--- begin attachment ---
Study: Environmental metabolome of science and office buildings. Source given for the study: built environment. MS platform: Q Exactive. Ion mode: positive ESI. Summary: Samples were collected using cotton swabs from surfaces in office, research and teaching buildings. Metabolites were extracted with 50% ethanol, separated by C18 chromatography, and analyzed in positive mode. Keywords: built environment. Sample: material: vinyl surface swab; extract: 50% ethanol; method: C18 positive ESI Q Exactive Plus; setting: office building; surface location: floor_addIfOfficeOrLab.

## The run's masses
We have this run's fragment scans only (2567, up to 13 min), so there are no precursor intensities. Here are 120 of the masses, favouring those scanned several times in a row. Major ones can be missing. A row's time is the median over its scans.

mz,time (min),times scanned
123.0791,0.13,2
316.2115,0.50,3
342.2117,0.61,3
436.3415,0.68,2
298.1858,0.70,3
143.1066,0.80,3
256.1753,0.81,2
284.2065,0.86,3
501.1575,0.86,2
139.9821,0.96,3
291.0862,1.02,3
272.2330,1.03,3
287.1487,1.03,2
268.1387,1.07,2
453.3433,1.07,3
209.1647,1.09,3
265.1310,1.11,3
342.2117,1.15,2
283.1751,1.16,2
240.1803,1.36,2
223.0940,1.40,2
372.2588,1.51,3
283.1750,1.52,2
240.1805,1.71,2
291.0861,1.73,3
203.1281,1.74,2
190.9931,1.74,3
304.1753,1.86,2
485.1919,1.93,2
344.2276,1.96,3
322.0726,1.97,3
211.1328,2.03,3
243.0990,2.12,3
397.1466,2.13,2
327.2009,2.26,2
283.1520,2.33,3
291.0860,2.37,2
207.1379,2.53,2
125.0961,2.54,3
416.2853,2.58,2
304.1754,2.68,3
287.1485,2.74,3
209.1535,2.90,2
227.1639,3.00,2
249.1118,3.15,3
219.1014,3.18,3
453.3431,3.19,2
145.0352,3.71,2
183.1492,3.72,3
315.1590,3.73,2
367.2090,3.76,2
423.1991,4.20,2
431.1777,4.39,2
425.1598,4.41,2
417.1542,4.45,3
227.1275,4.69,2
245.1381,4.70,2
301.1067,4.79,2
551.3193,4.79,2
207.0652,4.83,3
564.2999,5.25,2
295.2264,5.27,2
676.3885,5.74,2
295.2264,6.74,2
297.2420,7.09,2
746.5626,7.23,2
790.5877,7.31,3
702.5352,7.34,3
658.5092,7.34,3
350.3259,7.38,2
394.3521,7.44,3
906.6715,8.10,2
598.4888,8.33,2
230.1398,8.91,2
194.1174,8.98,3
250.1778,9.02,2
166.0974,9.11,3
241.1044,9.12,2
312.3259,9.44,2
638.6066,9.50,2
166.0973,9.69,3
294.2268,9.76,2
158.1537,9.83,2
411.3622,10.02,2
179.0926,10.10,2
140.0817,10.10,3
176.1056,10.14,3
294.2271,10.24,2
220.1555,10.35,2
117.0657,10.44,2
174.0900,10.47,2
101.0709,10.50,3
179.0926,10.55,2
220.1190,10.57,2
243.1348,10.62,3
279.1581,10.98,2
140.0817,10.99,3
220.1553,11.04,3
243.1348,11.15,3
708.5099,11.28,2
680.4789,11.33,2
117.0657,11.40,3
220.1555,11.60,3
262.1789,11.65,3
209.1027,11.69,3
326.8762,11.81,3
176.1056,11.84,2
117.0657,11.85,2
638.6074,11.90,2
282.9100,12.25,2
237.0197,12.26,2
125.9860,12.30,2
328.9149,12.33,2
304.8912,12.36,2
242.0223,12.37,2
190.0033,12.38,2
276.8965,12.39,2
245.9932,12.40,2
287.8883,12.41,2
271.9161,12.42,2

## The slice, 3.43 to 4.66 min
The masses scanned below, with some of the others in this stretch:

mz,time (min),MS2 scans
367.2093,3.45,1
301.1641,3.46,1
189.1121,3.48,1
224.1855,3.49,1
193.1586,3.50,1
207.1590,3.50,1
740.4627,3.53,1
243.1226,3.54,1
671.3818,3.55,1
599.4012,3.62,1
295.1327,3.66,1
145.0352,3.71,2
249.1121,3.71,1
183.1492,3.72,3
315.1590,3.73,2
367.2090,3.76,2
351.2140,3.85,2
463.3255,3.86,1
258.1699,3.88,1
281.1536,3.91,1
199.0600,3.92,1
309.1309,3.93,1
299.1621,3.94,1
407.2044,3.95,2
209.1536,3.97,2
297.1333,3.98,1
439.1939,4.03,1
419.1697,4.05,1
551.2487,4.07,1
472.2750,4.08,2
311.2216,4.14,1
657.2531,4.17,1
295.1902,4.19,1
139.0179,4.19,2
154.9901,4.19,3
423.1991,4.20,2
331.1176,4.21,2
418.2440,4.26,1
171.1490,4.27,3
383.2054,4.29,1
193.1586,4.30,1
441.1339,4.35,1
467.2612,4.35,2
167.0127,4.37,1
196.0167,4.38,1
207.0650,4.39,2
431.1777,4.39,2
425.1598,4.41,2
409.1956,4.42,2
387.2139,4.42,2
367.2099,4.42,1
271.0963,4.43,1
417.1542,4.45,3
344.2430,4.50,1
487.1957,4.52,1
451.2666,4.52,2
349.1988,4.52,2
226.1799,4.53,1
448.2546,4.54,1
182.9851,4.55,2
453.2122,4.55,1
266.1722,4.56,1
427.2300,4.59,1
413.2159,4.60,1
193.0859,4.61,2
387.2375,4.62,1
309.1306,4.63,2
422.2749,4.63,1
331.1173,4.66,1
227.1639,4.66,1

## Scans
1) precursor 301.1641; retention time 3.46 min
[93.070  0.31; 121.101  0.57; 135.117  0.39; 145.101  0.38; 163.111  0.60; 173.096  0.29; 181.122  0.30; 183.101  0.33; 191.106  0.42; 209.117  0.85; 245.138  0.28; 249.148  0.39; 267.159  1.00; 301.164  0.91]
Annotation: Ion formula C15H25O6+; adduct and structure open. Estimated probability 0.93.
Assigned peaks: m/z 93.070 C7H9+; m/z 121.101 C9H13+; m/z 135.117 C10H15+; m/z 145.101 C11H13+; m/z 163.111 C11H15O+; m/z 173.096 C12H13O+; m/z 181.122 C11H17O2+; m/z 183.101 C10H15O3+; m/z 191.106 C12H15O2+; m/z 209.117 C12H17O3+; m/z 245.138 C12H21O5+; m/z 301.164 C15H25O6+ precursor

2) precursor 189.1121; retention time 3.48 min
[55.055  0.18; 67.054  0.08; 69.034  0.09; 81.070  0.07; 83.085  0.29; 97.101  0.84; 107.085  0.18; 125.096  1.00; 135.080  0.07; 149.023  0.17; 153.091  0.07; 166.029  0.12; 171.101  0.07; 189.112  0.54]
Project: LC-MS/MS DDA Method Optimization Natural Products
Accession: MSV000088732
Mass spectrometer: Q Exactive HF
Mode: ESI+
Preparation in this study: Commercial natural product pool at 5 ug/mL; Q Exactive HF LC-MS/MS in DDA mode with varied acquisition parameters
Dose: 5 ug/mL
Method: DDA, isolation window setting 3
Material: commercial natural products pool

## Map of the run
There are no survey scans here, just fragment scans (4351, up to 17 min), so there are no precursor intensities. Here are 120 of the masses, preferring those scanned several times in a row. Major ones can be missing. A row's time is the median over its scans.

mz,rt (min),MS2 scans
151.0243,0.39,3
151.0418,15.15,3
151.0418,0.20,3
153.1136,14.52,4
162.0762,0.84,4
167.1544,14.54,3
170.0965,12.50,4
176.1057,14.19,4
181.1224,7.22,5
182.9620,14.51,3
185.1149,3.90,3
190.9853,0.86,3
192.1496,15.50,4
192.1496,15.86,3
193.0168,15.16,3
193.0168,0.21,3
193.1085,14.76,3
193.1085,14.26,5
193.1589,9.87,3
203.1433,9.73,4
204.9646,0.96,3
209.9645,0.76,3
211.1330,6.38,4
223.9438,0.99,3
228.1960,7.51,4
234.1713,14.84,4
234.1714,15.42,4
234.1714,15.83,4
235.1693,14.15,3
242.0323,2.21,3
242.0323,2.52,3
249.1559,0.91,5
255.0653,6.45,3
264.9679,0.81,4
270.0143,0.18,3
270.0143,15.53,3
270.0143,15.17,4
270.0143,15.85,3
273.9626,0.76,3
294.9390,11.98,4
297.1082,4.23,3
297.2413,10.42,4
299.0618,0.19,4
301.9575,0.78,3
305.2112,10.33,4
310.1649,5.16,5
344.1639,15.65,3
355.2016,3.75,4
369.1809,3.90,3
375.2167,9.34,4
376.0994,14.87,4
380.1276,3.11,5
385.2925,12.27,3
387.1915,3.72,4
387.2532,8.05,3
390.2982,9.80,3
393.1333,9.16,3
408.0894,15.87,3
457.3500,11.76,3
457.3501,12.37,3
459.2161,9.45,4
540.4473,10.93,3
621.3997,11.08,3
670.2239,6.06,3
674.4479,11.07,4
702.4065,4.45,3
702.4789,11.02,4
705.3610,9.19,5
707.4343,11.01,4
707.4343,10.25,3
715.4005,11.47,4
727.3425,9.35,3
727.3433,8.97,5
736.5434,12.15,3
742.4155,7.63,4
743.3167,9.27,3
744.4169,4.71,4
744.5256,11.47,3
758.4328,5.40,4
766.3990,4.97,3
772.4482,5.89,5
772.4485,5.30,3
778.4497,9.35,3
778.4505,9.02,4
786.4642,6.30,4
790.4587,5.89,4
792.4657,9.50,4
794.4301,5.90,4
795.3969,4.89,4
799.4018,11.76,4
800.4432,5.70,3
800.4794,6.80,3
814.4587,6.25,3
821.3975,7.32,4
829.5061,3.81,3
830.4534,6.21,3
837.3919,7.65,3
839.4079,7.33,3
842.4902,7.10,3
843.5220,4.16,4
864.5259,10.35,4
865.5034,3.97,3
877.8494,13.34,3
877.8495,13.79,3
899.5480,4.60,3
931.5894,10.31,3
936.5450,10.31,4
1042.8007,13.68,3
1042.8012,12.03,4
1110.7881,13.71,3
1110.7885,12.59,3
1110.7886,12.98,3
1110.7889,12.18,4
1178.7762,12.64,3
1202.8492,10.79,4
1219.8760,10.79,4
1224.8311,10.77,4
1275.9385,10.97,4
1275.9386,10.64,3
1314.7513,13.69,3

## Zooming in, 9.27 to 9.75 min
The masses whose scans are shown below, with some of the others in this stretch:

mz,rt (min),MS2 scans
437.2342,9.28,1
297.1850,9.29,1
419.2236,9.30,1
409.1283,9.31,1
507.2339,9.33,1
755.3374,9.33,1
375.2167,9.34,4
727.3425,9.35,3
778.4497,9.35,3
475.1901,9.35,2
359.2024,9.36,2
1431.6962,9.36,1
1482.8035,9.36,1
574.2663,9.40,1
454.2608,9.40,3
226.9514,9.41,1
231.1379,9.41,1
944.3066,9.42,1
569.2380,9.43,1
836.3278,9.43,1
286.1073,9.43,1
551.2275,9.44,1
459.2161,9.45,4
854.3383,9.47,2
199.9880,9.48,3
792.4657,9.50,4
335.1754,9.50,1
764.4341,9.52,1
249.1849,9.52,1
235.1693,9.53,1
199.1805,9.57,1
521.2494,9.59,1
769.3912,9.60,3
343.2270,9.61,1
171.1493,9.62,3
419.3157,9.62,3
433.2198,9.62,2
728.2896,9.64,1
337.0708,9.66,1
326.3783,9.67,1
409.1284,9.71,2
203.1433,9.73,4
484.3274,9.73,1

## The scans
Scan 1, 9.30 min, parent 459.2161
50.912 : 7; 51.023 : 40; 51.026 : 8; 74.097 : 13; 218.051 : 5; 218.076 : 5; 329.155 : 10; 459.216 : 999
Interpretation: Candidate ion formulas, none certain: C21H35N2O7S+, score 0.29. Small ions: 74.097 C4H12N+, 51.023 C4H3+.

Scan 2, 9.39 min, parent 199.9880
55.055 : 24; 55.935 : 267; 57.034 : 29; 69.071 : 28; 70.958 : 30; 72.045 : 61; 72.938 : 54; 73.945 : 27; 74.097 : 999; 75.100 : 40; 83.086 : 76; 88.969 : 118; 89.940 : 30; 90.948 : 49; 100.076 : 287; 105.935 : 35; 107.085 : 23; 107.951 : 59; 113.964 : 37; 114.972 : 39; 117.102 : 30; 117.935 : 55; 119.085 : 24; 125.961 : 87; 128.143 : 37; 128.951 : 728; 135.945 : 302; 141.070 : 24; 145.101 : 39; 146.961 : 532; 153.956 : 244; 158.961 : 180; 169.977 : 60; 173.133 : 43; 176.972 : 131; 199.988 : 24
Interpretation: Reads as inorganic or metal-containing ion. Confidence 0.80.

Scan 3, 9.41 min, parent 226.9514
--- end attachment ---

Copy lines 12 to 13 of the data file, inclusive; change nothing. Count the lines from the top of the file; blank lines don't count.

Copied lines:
284.2065,0.86,3
501.1575,0.86,2